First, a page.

Of course the "trap game" phenomenon lingers on the consciousness whenever an aspiring blogger picks a big favorite. I even linked to an article in the "counter-argument" section of my prediction pointing out the potential dangers of a trap game. But of course neither that article nor I actually thought the Eagles would come out so flat. Why did they, and how might it help us look out for the dangers of the trap game in the future? Because remember, the Eagles had made a habit of destroying bad teams, both this season and previously.

The best explanation I've come up with is that the Eagles were mired in a series of games against bad opponents. The Eagles had played 3/4 of their games against terrible opponents, and perhaps more importantly, at the time of the Oakland game, it had been 4 weeks since their last game against a team with a winning record. My theory is that the Eagles had been conditioned, by recent experience, to think that Oakland would simply rollover. And why wouldn't they? Every analyst seemed to be predicting, like this one typically did, that all the Eagles needed to do was show up in order to totally blow the Raiders out of the water. They also claimed that the game was likely to be so one-sided that success would be measured by whether McNabb was still playing in the 4th quarter. The Eagles obviously subscribed to the same belief, and when Oakland came out with a modicum of intensity and displayed some moderate capacity for execution, the Eagles wilted and never even threatened a blowout.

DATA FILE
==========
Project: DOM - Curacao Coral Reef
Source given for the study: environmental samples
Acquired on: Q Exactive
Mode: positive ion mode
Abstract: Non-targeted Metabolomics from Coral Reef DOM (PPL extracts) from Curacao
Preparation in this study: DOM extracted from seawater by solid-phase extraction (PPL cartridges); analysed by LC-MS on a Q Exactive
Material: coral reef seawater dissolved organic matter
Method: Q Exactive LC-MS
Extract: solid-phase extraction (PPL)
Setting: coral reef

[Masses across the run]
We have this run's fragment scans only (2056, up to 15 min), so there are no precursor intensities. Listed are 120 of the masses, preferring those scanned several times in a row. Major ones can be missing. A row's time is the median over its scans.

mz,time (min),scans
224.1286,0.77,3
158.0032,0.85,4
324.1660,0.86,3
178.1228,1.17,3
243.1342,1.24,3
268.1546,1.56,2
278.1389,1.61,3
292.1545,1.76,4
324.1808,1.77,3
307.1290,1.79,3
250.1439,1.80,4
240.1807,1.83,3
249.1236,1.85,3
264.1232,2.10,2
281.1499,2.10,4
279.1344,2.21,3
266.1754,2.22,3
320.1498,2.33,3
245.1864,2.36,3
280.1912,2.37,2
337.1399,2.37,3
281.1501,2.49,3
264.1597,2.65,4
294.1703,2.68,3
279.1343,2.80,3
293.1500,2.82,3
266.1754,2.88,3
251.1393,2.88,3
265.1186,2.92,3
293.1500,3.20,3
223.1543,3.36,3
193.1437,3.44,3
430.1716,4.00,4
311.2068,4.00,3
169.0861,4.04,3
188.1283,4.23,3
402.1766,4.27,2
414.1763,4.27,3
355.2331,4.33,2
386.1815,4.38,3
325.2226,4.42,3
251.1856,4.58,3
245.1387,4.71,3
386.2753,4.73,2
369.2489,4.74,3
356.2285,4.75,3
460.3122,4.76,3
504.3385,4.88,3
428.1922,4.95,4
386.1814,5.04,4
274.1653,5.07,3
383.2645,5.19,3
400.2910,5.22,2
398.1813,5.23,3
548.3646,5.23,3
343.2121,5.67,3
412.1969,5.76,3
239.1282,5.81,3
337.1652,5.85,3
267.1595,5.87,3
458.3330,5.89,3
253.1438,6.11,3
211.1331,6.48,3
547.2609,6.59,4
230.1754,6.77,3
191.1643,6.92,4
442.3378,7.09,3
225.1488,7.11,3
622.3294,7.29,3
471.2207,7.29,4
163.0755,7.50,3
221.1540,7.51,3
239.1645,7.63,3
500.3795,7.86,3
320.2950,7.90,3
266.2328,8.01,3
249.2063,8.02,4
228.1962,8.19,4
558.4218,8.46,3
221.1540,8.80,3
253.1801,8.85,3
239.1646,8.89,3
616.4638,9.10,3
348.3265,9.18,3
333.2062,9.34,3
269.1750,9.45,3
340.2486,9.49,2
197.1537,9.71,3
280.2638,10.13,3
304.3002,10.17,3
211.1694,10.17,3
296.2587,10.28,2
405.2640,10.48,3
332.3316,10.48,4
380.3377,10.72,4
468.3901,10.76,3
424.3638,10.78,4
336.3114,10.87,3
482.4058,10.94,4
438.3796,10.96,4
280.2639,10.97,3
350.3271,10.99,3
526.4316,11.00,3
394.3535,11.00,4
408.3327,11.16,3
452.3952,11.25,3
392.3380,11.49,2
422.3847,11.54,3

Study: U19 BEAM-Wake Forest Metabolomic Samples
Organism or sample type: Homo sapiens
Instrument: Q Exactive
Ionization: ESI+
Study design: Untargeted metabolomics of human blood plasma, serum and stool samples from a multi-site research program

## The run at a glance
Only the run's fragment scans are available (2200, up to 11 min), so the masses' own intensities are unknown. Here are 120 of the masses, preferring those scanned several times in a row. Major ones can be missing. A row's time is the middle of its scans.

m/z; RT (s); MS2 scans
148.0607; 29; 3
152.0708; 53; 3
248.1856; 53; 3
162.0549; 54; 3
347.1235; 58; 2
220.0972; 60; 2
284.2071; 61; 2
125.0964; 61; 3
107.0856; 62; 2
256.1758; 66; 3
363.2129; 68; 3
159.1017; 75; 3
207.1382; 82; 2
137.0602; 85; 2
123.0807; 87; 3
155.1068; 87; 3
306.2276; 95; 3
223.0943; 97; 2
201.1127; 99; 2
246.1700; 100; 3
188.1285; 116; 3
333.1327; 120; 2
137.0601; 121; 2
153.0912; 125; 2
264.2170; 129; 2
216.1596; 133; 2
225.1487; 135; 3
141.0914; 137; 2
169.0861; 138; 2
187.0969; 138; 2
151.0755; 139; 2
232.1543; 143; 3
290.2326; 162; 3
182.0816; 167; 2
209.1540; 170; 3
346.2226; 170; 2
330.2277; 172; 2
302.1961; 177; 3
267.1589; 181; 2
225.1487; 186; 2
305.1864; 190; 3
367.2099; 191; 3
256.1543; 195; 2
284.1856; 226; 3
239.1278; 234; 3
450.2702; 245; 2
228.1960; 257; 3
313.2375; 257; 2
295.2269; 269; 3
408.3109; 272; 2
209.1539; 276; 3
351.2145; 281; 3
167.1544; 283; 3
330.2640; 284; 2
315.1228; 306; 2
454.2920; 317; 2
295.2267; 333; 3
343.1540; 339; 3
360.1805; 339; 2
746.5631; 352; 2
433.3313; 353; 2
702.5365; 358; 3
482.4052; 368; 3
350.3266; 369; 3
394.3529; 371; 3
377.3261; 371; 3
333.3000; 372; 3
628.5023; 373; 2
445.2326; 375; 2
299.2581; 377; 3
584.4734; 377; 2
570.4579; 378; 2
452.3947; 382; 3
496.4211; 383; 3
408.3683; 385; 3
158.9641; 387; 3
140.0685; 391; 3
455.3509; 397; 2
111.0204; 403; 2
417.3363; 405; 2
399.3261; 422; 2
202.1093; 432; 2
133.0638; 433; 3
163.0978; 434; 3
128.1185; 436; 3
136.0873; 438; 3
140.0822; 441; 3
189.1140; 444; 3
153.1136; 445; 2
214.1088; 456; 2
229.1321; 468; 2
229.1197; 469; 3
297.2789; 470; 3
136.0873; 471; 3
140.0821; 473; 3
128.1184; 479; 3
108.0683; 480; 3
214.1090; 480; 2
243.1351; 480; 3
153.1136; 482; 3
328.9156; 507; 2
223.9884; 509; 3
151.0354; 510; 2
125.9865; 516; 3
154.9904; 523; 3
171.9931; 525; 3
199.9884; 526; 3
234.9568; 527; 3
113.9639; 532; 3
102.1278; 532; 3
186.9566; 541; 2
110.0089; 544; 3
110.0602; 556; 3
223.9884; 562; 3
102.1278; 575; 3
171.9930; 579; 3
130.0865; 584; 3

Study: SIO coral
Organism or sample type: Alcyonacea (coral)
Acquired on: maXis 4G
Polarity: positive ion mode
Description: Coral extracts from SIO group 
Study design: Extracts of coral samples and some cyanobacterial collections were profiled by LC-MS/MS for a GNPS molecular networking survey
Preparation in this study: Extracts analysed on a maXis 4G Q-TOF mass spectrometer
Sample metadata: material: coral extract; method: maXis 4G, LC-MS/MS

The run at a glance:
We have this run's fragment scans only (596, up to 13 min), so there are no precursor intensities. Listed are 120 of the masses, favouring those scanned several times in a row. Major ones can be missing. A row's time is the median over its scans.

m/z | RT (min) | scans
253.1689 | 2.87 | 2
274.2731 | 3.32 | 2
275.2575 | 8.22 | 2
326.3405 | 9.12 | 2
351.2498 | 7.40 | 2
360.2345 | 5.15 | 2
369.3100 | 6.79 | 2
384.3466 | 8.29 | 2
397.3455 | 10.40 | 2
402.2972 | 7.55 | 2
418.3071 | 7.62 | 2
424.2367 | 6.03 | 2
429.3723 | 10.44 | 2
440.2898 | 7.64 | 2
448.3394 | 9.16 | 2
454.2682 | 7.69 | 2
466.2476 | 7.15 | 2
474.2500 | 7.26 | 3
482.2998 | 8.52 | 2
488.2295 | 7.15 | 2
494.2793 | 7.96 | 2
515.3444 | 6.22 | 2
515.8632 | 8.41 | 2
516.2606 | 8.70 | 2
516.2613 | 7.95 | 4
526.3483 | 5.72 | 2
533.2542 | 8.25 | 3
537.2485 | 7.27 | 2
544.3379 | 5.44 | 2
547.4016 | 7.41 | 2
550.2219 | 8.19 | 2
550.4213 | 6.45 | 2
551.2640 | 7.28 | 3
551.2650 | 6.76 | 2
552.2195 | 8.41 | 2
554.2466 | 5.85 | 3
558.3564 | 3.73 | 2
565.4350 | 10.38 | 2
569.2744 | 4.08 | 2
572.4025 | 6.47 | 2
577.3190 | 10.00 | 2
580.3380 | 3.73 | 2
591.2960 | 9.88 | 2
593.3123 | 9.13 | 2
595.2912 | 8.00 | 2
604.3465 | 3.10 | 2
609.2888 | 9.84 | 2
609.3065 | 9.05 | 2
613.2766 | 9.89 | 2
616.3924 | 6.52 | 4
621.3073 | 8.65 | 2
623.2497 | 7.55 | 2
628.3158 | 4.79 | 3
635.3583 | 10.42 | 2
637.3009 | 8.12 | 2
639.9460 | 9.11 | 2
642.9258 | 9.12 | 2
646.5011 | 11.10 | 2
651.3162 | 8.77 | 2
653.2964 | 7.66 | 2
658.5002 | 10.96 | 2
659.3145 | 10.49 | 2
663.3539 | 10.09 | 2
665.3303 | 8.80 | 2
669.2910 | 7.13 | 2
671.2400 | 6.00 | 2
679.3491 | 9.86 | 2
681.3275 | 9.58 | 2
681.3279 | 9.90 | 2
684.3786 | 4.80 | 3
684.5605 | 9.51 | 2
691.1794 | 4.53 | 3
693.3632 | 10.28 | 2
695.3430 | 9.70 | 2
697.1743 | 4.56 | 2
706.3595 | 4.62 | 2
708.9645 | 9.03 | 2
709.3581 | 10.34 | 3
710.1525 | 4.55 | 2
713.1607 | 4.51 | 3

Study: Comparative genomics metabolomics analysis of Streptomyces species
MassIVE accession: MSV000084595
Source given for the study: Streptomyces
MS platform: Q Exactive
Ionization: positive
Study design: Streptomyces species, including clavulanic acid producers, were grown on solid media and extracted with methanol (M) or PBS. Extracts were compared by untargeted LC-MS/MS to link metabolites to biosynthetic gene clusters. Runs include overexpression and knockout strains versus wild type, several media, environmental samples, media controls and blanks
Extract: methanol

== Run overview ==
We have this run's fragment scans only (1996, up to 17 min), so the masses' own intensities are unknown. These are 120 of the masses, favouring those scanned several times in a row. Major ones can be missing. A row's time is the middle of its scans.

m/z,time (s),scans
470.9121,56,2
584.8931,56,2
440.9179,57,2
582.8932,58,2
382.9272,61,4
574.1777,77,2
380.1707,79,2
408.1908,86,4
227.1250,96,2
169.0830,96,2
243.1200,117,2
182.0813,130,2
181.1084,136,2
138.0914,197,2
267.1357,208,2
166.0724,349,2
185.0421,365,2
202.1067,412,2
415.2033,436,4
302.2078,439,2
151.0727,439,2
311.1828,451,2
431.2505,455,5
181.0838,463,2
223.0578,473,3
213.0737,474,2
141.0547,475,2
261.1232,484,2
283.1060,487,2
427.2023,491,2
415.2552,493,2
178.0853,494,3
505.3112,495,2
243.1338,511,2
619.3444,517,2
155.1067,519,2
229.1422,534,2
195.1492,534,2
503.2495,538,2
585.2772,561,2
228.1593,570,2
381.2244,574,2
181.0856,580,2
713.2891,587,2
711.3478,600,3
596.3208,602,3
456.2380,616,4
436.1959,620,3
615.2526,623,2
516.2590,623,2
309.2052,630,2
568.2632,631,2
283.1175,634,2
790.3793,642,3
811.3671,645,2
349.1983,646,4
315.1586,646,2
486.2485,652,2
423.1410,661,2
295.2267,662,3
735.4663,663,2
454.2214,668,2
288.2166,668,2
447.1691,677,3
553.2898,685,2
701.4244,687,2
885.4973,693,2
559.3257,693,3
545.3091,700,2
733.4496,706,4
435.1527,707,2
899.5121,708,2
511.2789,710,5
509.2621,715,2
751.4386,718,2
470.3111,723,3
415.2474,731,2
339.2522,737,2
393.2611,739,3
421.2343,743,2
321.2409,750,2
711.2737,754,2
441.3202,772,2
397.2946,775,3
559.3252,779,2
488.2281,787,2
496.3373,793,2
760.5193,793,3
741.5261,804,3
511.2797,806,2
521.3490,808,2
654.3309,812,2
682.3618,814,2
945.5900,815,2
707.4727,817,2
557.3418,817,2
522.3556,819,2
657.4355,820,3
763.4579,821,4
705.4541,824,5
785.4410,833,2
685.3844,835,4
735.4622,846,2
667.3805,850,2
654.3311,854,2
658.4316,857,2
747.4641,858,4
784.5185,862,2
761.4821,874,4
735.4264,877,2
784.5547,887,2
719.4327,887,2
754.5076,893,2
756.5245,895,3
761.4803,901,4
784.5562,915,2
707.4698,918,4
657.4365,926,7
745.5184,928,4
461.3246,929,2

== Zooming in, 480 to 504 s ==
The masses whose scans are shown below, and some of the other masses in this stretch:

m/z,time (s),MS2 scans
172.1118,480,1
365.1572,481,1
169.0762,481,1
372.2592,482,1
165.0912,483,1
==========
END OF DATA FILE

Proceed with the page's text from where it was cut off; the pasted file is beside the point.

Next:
There were two factors here that, in retrospect, might have served as warning signs. First, as previously mentioned, the Eagles hadn't played anyone in about a month. As such, perhaps their approach to the game had become so routinized by mediocrity that they came out on autopilot. Perhaps this observation, let's call it the "Danger of Four" rule (that teams struggle when it's been 4 weeks since playing a decent team) could also somewhat account for the Giants' dismal performance against New Orleans. Second, and this is more Eagles specific, but I should have known better when arguing that Andy Reid would exploit the Raiders' rush defense. Perhaps the Eagles struggle to cover against teams with decent pass defenses and terrible rush defenses.

Finally, there is a danger in relying on psychology when making picks, just because those of us who lack access to locker rooms have woefully imperfect tools for assessing the psychology of the teams involved. The Raiders certainly seemed like they were done before this game. But it's important, thinking back on this game, not to catch teams after they've reached rock bottom, but instead to catch them when they're on the way down. Perhaps last week the Antonio Pierce comments served as a cathartic moment for the Raiders; after all, they came out with an undeniable intensity, and afterward the Raiders claimed that the persistent and overwhelming criticism inspired them to play their best game of the season.

The lesson is this: you should beware betting on (1) a heavy favorite, (2) playing against a team that has already hit rock bottom, where there has (3) been some catalytic event (here the Pierce criticism) that might serve to inspire them, and (4) where that favorite has not played a good team in several weeks. While this seemed like a great bet, perhaps those are the warning signs that BadNFL should have heeded.